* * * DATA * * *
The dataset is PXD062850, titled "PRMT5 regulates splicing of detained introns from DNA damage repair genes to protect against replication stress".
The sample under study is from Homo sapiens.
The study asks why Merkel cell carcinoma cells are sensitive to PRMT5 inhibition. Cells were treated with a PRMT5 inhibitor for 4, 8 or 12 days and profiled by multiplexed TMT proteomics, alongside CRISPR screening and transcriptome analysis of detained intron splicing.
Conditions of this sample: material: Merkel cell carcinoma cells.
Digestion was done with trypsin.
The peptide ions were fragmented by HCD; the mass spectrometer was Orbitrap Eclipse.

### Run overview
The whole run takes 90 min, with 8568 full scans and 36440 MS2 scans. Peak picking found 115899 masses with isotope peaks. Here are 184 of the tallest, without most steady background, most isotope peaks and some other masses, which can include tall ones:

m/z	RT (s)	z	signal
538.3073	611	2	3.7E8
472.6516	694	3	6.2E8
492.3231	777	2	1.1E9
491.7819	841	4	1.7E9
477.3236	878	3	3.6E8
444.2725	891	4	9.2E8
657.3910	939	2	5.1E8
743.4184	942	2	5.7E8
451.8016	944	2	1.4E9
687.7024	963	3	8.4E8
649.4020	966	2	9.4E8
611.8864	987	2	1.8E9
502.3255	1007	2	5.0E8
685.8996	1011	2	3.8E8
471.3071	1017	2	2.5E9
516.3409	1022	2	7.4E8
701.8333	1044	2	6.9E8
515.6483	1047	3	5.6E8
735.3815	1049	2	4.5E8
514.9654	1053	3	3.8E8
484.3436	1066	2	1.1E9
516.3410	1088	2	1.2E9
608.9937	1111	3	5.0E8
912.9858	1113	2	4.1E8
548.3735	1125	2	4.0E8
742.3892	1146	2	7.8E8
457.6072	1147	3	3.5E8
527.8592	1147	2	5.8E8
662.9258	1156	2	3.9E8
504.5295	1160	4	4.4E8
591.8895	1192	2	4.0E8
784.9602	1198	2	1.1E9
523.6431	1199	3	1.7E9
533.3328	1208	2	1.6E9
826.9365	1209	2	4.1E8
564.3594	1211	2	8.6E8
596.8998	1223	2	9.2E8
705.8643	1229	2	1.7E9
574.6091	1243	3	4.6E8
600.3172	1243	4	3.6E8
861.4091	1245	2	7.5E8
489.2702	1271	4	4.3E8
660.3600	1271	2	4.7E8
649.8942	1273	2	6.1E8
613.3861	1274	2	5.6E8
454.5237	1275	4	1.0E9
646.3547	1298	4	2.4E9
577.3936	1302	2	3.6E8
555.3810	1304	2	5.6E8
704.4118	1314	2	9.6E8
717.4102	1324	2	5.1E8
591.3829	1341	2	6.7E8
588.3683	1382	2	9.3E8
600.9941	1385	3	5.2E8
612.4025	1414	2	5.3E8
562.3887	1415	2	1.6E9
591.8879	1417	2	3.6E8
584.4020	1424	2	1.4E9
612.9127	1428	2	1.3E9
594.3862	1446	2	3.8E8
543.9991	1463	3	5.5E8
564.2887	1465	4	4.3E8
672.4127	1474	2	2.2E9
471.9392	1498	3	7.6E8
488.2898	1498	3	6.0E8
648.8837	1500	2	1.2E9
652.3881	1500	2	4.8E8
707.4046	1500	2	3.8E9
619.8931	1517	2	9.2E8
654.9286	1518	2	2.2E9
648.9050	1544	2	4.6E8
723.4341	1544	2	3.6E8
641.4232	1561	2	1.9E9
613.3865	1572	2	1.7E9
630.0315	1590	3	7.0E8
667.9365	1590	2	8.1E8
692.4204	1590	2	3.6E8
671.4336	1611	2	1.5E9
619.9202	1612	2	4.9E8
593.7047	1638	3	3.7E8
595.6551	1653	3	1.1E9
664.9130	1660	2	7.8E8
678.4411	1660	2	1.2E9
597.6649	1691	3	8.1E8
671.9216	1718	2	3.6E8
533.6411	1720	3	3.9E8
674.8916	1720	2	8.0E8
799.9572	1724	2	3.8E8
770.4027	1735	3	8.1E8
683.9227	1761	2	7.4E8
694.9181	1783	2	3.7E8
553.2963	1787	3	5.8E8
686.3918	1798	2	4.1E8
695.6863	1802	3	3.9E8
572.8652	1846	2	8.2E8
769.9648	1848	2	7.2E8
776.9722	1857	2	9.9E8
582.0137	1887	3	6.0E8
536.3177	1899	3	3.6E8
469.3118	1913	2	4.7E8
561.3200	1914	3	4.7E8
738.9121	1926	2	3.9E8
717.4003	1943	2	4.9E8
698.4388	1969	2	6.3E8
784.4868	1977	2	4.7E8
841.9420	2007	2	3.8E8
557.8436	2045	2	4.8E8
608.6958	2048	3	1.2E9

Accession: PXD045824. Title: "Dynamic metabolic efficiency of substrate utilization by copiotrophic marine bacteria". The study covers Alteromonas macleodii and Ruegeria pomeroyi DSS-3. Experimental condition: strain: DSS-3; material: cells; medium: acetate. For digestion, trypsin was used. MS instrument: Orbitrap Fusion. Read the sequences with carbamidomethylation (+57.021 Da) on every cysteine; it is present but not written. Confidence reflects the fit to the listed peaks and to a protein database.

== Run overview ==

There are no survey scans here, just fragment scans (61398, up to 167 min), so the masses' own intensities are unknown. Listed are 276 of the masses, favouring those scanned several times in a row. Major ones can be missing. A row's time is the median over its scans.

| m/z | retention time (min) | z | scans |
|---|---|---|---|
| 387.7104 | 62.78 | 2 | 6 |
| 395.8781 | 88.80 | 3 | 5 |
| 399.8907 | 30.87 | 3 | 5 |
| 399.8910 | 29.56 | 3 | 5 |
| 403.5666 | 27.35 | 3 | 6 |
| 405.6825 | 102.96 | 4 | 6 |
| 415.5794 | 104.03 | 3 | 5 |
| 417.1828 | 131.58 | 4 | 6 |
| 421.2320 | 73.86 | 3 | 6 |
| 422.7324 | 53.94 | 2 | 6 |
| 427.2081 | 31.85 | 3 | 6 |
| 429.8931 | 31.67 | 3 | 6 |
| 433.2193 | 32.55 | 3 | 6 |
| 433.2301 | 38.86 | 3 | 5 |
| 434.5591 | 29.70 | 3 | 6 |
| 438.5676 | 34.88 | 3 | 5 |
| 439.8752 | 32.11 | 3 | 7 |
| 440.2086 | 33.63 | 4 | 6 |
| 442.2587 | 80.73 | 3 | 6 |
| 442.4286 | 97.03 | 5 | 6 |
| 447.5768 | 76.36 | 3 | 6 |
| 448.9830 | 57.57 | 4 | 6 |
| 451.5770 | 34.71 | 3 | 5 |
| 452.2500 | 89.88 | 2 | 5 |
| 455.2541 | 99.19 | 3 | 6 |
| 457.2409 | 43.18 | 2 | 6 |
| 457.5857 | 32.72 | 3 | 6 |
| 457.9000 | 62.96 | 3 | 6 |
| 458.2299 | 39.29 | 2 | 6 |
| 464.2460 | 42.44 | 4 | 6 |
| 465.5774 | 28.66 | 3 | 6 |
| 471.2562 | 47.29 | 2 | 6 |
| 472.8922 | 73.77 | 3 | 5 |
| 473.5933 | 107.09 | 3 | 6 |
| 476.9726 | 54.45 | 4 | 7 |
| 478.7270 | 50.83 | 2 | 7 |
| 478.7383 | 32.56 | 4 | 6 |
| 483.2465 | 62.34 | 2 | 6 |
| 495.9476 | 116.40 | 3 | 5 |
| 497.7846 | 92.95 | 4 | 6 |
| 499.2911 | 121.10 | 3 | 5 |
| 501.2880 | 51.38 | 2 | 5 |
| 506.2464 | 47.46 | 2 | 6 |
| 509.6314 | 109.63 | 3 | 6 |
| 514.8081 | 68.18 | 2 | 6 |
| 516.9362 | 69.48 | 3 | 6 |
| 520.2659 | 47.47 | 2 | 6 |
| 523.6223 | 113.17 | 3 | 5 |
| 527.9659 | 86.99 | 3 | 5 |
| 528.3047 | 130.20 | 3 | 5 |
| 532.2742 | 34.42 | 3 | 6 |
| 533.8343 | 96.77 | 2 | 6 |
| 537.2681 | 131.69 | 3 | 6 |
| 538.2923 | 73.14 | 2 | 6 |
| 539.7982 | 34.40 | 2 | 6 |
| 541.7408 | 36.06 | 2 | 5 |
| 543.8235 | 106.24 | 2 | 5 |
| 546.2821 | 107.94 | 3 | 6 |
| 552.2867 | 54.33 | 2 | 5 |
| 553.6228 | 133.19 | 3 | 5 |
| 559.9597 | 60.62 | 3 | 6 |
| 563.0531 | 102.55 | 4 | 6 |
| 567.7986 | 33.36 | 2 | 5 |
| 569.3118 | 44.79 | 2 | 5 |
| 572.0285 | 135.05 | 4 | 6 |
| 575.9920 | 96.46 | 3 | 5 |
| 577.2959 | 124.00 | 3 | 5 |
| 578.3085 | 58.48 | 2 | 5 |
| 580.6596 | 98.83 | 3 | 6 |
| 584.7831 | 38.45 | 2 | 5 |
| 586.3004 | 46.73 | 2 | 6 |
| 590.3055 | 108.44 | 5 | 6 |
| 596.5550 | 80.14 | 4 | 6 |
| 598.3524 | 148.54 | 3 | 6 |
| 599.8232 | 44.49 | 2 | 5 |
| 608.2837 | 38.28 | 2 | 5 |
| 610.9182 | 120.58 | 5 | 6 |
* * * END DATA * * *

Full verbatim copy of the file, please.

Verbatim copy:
The dataset is PXD062850, titled "PRMT5 regulates splicing of detained introns from DNA damage repair genes to protect against replication stress".
The sample under study is from Homo sapiens.
The study asks why Merkel cell carcinoma cells are sensitive to PRMT5 inhibition. Cells were treated with a PRMT5 inhibitor for 4, 8 or 12 days and profiled by multiplexed TMT proteomics, alongside CRISPR screening and transcriptome analysis of detained intron splicing.
Conditions of this sample: material: Merkel cell carcinoma cells.
Digestion was done with trypsin.
The peptide ions were fragmented by HCD; the mass spectrometer was Orbitrap Eclipse.

### Run overview
The whole run takes 90 min, with 8568 full scans and 36440 MS2 scans. Peak picking found 115899 masses with isotope peaks. Here are 184 of the tallest, without most steady background, most isotope peaks and some other masses, which can include tall ones:

m/z	RT (s)	z	signal
538.3073	611	2	3.7E8
472.6516	694	3	6.2E8
492.3231	777	2	1.1E9
491.7819	841	4	1.7E9
477.3236	878	3	3.6E8
444.2725	891	4	9.2E8
657.3910	939	2	5.1E8
743.4184	942	2	5.7E8
451.8016	944	2	1.4E9
687.7024	963	3	8.4E8
649.4020	966	2	9.4E8
611.8864	987	2	1.8E9
502.3255	1007	2	5.0E8
685.8996	1011	2	3.8E8
471.3071	1017	2	2.5E9
516.3409	1022	2	7.4E8
701.8333	1044	2	6.9E8
515.6483	1047	3	5.6E8
735.3815	1049	2	4.5E8
514.9654	1053	3	3.8E8
484.3436	1066	2	1.1E9
516.3410	1088	2	1.2E9
608.9937	1111	3	5.0E8
912.9858	1113	2	4.1E8
548.3735	1125	2	4.0E8
742.3892	1146	2	7.8E8
457.6072	1147	3	3.5E8
527.8592	1147	2	5.8E8
662.9258	1156	2	3.9E8
504.5295	1160	4	4.4E8
591.8895	1192	2	4.0E8
784.9602	1198	2	1.1E9
523.6431	1199	3	1.7E9
533.3328	1208	2	1.6E9
826.9365	1209	2	4.1E8
564.3594	1211	2	8.6E8
596.8998	1223	2	9.2E8
705.8643	1229	2	1.7E9
574.6091	1243	3	4.6E8
600.3172	1243	4	3.6E8
861.4091	1245	2	7.5E8
489.2702	1271	4	4.3E8
660.3600	1271	2	4.7E8
649.8942	1273	2	6.1E8
613.3861	1274	2	5.6E8
454.5237	1275	4	1.0E9
646.3547	1298	4	2.4E9
577.3936	1302	2	3.6E8
555.3810	1304	2	5.6E8
704.4118	1314	2	9.6E8
717.4102	1324	2	5.1E8
591.3829	1341	2	6.7E8
588.3683	1382	2	9.3E8
600.9941	1385	3	5.2E8
612.4025	1414	2	5.3E8
562.3887	1415	2	1.6E9
591.8879	1417	2	3.6E8
584.4020	1424	2	1.4E9
612.9127	1428	2	1.3E9
594.3862	1446	2	3.8E8
543.9991	1463	3	5.5E8
564.2887	1465	4	4.3E8
672.4127	1474	2	2.2E9
471.9392	1498	3	7.6E8
488.2898	1498	3	6.0E8
648.8837	1500	2	1.2E9
652.3881	1500	2	4.8E8
707.4046	1500	2	3.8E9
619.8931	1517	2	9.2E8
654.9286	1518	2	2.2E9
648.9050	1544	2	4.6E8
723.4341	1544	2	3.6E8
641.4232	1561	2	1.9E9
613.3865	1572	2	1.7E9
630.0315	1590	3	7.0E8
667.9365	1590	2	8.1E8
692.4204	1590	2	3.6E8
671.4336	1611	2	1.5E9
619.9202	1612	2	4.9E8
593.7047	1638	3	3.7E8
595.6551	1653	3	1.1E9
664.9130	1660	2	7.8E8
678.4411	1660	2	1.2E9
597.6649	1691	3	8.1E8
671.9216	1718	2	3.6E8
533.6411	1720	3	3.9E8
674.8916	1720	2	8.0E8
799.9572	1724	2	3.8E8
770.4027	1735	3	8.1E8
683.9227	1761	2	7.4E8
694.9181	1783	2	3.7E8
553.2963	1787	3	5.8E8
686.3918	1798	2	4.1E8
695.6863	1802	3	3.9E8
572.8652	1846	2	8.2E8
769.9648	1848	2	7.2E8
776.9722	1857	2	9.9E8
582.0137	1887	3	6.0E8
536.3177	1899	3	3.6E8
469.3118	1913	2	4.7E8
561.3200	1914	3	4.7E8
738.9121	1926	2	3.9E8
717.4003	1943	2	4.9E8
698.4388	1969	2	6.3E8
784.4868	1977	2	4.7E8
841.9420	2007	2	3.8E8
557.8436	2045	2	4.8E8
608.6958	2048	3	1.2E9

Accession: PXD045824. Title: "Dynamic metabolic efficiency of substrate utilization by copiotrophic marine bacteria". The study covers Alteromonas macleodii and Ruegeria pomeroyi DSS-3. Experimental condition: strain: DSS-3; material: cells; medium: acetate. For digestion, trypsin was used. MS instrument: Orbitrap Fusion. Read the sequences with carbamidomethylation (+57.021 Da) on every cysteine; it is present but not written. Confidence reflects the fit to the listed peaks and to a protein database.

== Run overview ==

There are no survey scans here, just fragment scans (61398, up to 167 min), so the masses' own intensities are unknown. Listed are 276 of the masses, favouring those scanned several times in a row. Major ones can be missing. A row's time is the median over its scans.

| m/z | retention time (min) | z | scans |
|---|---|---|---|
| 387.7104 | 62.78 | 2 | 6 |
| 395.8781 | 88.80 | 3 | 5 |
| 399.8907 | 30.87 | 3 | 5 |
| 399.8910 | 29.56 | 3 | 5 |
| 403.5666 | 27.35 | 3 | 6 |
| 405.6825 | 102.96 | 4 | 6 |
| 415.5794 | 104.03 | 3 | 5 |
| 417.1828 | 131.58 | 4 | 6 |
| 421.2320 | 73.86 | 3 | 6 |
| 422.7324 | 53.94 | 2 | 6 |
| 427.2081 | 31.85 | 3 | 6 |
| 429.8931 | 31.67 | 3 | 6 |
| 433.2193 | 32.55 | 3 | 6 |
| 433.2301 | 38.86 | 3 | 5 |
| 434.5591 | 29.70 | 3 | 6 |
| 438.5676 | 34.88 | 3 | 5 |
| 439.8752 | 32.11 | 3 | 7 |
| 440.2086 | 33.63 | 4 | 6 |
| 442.2587 | 80.73 | 3 | 6 |
| 442.4286 | 97.03 | 5 | 6 |
| 447.5768 | 76.36 | 3 | 6 |
| 448.9830 | 57.57 | 4 | 6 |
| 451.5770 | 34.71 | 3 | 5 |
| 452.2500 | 89.88 | 2 | 5 |
| 455.2541 | 99.19 | 3 | 6 |
| 457.2409 | 43.18 | 2 | 6 |
| 457.5857 | 32.72 | 3 | 6 |
| 457.9000 | 62.96 | 3 | 6 |
| 458.2299 | 39.29 | 2 | 6 |
| 464.2460 | 42.44 | 4 | 6 |
| 465.5774 | 28.66 | 3 | 6 |
| 471.2562 | 47.29 | 2 | 6 |
| 472.8922 | 73.77 | 3 | 5 |
| 473.5933 | 107.09 | 3 | 6 |
| 476.9726 | 54.45 | 4 | 7 |
| 478.7270 | 50.83 | 2 | 7 |
| 478.7383 | 32.56 | 4 | 6 |
| 483.2465 | 62.34 | 2 | 6 |
| 495.9476 | 116.40 | 3 | 5 |
| 497.7846 | 92.95 | 4 | 6 |
| 499.2911 | 121.10 | 3 | 5 |
| 501.2880 | 51.38 | 2 | 5 |
| 506.2464 | 47.46 | 2 | 6 |
| 509.6314 | 109.63 | 3 | 6 |
| 514.8081 | 68.18 | 2 | 6 |
| 516.9362 | 69.48 | 3 | 6 |
| 520.2659 | 47.47 | 2 | 6 |
| 523.6223 | 113.17 | 3 | 5 |
| 527.9659 | 86.99 | 3 | 5 |
| 528.3047 | 130.20 | 3 | 5 |
| 532.2742 | 34.42 | 3 | 6 |
| 533.8343 | 96.77 | 2 | 6 |
| 537.2681 | 131.69 | 3 | 6 |
| 538.2923 | 73.14 | 2 | 6 |
| 539.7982 | 34.40 | 2 | 6 |
| 541.7408 | 36.06 | 2 | 5 |
| 543.8235 | 106.24 | 2 | 5 |
| 546.2821 | 107.94 | 3 | 6 |
| 552.2867 | 54.33 | 2 | 5 |
| 553.6228 | 133.19 | 3 | 5 |
| 559.9597 | 60.62 | 3 | 6 |
| 563.0531 | 102.55 | 4 | 6 |
| 567.7986 | 33.36 | 2 | 5 |
| 569.3118 | 44.79 | 2 | 5 |
| 572.0285 | 135.05 | 4 | 6 |
| 575.9920 | 96.46 | 3 | 5 |
| 577.2959 | 124.00 | 3 | 5 |
| 578.3085 | 58.48 | 2 | 5 |
| 580.6596 | 98.83 | 3 | 6 |
| 584.7831 | 38.45 | 2 | 5 |
| 586.3004 | 46.73 | 2 | 6 |
| 590.3055 | 108.44 | 5 | 6 |
| 596.5550 | 80.14 | 4 | 6 |
| 598.3524 | 148.54 | 3 | 6 |
| 599.8232 | 44.49 | 2 | 5 |
| 608.2837 | 38.28 | 2 | 5 |
| 610.9182 | 120.58 | 5 | 6 |